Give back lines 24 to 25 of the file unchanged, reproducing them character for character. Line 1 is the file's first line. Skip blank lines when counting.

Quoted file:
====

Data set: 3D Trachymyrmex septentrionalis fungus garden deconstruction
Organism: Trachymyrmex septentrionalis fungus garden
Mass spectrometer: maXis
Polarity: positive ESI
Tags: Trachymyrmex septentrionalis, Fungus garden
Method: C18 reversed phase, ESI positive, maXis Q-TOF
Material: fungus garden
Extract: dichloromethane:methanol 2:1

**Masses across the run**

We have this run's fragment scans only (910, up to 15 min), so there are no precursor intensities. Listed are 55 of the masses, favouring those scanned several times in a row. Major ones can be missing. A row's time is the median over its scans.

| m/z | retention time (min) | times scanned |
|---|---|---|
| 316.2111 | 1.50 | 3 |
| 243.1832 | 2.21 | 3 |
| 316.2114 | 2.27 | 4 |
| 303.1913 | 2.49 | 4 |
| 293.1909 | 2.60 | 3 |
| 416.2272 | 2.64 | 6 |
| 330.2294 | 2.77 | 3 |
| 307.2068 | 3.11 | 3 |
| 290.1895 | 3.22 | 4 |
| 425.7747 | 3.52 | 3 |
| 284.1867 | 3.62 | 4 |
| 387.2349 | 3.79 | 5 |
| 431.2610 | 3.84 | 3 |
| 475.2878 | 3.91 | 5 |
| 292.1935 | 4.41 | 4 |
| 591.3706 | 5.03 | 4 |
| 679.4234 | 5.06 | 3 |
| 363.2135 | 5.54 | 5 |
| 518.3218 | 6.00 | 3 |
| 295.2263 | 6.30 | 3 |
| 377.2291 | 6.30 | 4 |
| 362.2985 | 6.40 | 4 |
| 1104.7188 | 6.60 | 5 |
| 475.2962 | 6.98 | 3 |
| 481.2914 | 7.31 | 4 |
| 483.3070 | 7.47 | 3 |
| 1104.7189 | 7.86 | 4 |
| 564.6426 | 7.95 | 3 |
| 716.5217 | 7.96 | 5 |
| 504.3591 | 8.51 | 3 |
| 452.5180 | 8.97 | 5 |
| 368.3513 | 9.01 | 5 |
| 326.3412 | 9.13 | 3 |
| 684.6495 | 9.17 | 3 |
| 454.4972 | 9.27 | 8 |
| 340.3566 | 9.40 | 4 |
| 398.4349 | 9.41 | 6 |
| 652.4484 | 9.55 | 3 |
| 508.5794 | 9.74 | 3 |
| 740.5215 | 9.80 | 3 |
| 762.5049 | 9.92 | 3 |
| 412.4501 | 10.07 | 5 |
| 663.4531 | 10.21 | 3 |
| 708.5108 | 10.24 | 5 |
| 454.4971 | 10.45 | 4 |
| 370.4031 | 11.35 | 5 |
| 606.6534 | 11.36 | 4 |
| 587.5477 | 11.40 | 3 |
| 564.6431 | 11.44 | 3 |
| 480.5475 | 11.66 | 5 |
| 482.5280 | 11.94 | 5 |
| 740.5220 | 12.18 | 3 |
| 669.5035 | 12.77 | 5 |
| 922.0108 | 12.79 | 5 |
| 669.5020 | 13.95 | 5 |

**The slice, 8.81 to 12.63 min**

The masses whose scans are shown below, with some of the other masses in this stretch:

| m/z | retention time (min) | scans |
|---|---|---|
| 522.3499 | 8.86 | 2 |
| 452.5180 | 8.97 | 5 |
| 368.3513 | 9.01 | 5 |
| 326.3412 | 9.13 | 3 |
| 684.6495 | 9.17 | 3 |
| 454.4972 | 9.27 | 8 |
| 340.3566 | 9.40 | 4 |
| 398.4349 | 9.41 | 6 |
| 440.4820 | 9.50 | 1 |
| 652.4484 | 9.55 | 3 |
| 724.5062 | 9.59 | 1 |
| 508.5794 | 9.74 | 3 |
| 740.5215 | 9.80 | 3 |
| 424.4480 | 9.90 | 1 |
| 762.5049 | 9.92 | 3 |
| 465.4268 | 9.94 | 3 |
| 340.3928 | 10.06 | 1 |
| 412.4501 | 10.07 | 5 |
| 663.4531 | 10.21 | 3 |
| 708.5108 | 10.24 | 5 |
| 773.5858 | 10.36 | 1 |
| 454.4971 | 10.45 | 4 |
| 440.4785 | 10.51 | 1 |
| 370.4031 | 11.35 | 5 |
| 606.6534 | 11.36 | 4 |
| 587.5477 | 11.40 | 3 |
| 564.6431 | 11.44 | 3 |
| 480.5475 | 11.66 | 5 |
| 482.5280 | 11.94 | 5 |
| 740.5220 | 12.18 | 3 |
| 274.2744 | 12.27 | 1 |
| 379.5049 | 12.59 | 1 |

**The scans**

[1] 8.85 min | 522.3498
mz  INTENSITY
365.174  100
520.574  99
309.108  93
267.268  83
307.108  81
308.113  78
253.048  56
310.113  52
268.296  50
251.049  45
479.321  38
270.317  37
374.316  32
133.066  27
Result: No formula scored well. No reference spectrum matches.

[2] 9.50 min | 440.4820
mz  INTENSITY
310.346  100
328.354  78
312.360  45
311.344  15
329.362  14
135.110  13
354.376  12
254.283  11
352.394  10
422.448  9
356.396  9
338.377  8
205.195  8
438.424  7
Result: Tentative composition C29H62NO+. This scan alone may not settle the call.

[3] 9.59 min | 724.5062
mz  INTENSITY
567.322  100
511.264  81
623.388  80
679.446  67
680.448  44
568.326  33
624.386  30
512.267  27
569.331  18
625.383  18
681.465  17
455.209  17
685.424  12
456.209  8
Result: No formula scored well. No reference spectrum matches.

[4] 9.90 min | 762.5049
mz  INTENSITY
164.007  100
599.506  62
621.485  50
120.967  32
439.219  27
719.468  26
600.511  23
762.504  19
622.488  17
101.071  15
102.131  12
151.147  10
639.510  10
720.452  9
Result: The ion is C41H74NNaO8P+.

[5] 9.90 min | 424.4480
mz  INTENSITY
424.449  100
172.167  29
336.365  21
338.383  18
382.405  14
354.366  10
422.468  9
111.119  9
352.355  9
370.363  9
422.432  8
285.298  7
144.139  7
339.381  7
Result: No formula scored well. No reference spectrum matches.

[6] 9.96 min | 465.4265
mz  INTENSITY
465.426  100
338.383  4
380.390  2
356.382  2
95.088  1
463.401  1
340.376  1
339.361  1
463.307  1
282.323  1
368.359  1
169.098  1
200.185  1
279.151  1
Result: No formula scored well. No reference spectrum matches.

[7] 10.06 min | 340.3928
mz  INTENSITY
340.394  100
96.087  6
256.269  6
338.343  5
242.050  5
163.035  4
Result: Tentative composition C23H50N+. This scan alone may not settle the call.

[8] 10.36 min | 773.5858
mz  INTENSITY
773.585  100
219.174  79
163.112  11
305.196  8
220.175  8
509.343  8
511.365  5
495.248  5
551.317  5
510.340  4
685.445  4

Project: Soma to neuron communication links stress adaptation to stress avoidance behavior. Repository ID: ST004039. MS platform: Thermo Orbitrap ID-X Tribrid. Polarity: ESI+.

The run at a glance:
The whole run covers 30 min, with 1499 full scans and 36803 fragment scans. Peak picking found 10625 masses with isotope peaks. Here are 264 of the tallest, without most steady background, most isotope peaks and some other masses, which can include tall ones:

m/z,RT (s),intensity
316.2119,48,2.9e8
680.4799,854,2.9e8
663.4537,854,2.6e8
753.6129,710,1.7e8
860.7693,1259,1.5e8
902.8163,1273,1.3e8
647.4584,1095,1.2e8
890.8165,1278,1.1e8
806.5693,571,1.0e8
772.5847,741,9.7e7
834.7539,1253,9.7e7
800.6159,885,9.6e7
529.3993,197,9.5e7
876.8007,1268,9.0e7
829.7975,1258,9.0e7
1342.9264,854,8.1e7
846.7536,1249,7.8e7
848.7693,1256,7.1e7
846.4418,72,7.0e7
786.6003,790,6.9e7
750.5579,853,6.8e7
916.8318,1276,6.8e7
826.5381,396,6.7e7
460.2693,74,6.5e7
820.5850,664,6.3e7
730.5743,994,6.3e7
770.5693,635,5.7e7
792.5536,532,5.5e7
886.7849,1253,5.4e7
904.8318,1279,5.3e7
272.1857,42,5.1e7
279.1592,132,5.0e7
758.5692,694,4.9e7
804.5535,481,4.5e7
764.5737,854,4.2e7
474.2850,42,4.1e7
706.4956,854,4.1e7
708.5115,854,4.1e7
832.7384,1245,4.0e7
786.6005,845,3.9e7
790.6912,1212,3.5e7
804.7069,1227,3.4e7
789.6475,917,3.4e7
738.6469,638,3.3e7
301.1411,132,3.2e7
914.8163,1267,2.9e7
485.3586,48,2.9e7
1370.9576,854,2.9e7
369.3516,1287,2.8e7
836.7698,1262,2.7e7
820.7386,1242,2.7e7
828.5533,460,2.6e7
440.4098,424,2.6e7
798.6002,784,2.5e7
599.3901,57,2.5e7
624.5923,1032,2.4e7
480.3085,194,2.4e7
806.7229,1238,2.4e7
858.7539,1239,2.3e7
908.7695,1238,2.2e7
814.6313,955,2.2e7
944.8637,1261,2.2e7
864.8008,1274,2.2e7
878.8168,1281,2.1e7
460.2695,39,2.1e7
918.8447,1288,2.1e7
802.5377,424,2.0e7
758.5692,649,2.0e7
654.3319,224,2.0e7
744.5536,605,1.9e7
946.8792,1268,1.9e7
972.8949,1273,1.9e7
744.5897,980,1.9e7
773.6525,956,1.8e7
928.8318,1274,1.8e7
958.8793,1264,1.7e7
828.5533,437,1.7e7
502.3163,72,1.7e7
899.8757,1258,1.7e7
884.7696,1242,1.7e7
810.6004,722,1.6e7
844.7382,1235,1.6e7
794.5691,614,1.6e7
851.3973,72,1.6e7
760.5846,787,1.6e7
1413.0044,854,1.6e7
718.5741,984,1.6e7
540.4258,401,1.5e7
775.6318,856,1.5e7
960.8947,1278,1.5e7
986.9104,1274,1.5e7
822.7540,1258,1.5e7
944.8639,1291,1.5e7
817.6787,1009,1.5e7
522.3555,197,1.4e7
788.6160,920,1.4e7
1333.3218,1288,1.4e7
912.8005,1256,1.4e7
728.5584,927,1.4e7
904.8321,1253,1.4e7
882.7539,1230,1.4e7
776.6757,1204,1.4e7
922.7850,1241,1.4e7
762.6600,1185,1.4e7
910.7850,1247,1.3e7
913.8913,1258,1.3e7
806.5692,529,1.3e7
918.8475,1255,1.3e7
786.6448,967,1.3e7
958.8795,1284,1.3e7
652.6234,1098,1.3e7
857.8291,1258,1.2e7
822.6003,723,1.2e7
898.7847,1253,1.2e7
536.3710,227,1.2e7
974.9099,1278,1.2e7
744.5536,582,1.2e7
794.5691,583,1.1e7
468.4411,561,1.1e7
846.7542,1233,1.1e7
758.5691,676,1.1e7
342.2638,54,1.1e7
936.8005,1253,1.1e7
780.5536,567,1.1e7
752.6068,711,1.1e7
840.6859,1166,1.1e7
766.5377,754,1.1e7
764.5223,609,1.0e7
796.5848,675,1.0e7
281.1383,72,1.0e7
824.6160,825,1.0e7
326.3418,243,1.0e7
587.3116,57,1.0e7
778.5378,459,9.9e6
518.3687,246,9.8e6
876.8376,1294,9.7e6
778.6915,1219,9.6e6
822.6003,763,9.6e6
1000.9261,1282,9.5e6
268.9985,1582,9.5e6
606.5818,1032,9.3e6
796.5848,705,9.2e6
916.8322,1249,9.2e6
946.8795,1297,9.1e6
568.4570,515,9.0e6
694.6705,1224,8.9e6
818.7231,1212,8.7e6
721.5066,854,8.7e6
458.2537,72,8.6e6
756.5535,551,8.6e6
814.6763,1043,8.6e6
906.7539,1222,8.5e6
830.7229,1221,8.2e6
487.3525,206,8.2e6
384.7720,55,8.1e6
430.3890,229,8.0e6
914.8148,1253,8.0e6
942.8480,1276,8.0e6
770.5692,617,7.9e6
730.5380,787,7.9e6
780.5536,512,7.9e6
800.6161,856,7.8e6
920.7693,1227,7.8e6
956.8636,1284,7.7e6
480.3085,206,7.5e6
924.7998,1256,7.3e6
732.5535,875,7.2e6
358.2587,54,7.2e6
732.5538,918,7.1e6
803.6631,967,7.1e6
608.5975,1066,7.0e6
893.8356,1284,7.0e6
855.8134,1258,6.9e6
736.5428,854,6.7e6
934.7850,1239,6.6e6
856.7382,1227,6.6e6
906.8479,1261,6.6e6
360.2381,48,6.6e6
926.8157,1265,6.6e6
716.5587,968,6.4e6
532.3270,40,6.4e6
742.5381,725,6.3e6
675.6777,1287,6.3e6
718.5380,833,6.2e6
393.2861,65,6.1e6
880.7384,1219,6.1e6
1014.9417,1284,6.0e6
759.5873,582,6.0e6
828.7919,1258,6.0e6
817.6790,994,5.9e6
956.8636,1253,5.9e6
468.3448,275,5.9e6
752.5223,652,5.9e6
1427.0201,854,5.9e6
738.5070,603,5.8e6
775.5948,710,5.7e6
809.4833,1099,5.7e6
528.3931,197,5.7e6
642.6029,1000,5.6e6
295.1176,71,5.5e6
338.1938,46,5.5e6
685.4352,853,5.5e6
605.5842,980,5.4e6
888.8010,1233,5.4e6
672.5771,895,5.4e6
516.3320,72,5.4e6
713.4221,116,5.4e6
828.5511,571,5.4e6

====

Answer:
| 387.2349 | 3.79 | 5 |
| 431.2610 | 3.84 | 3 |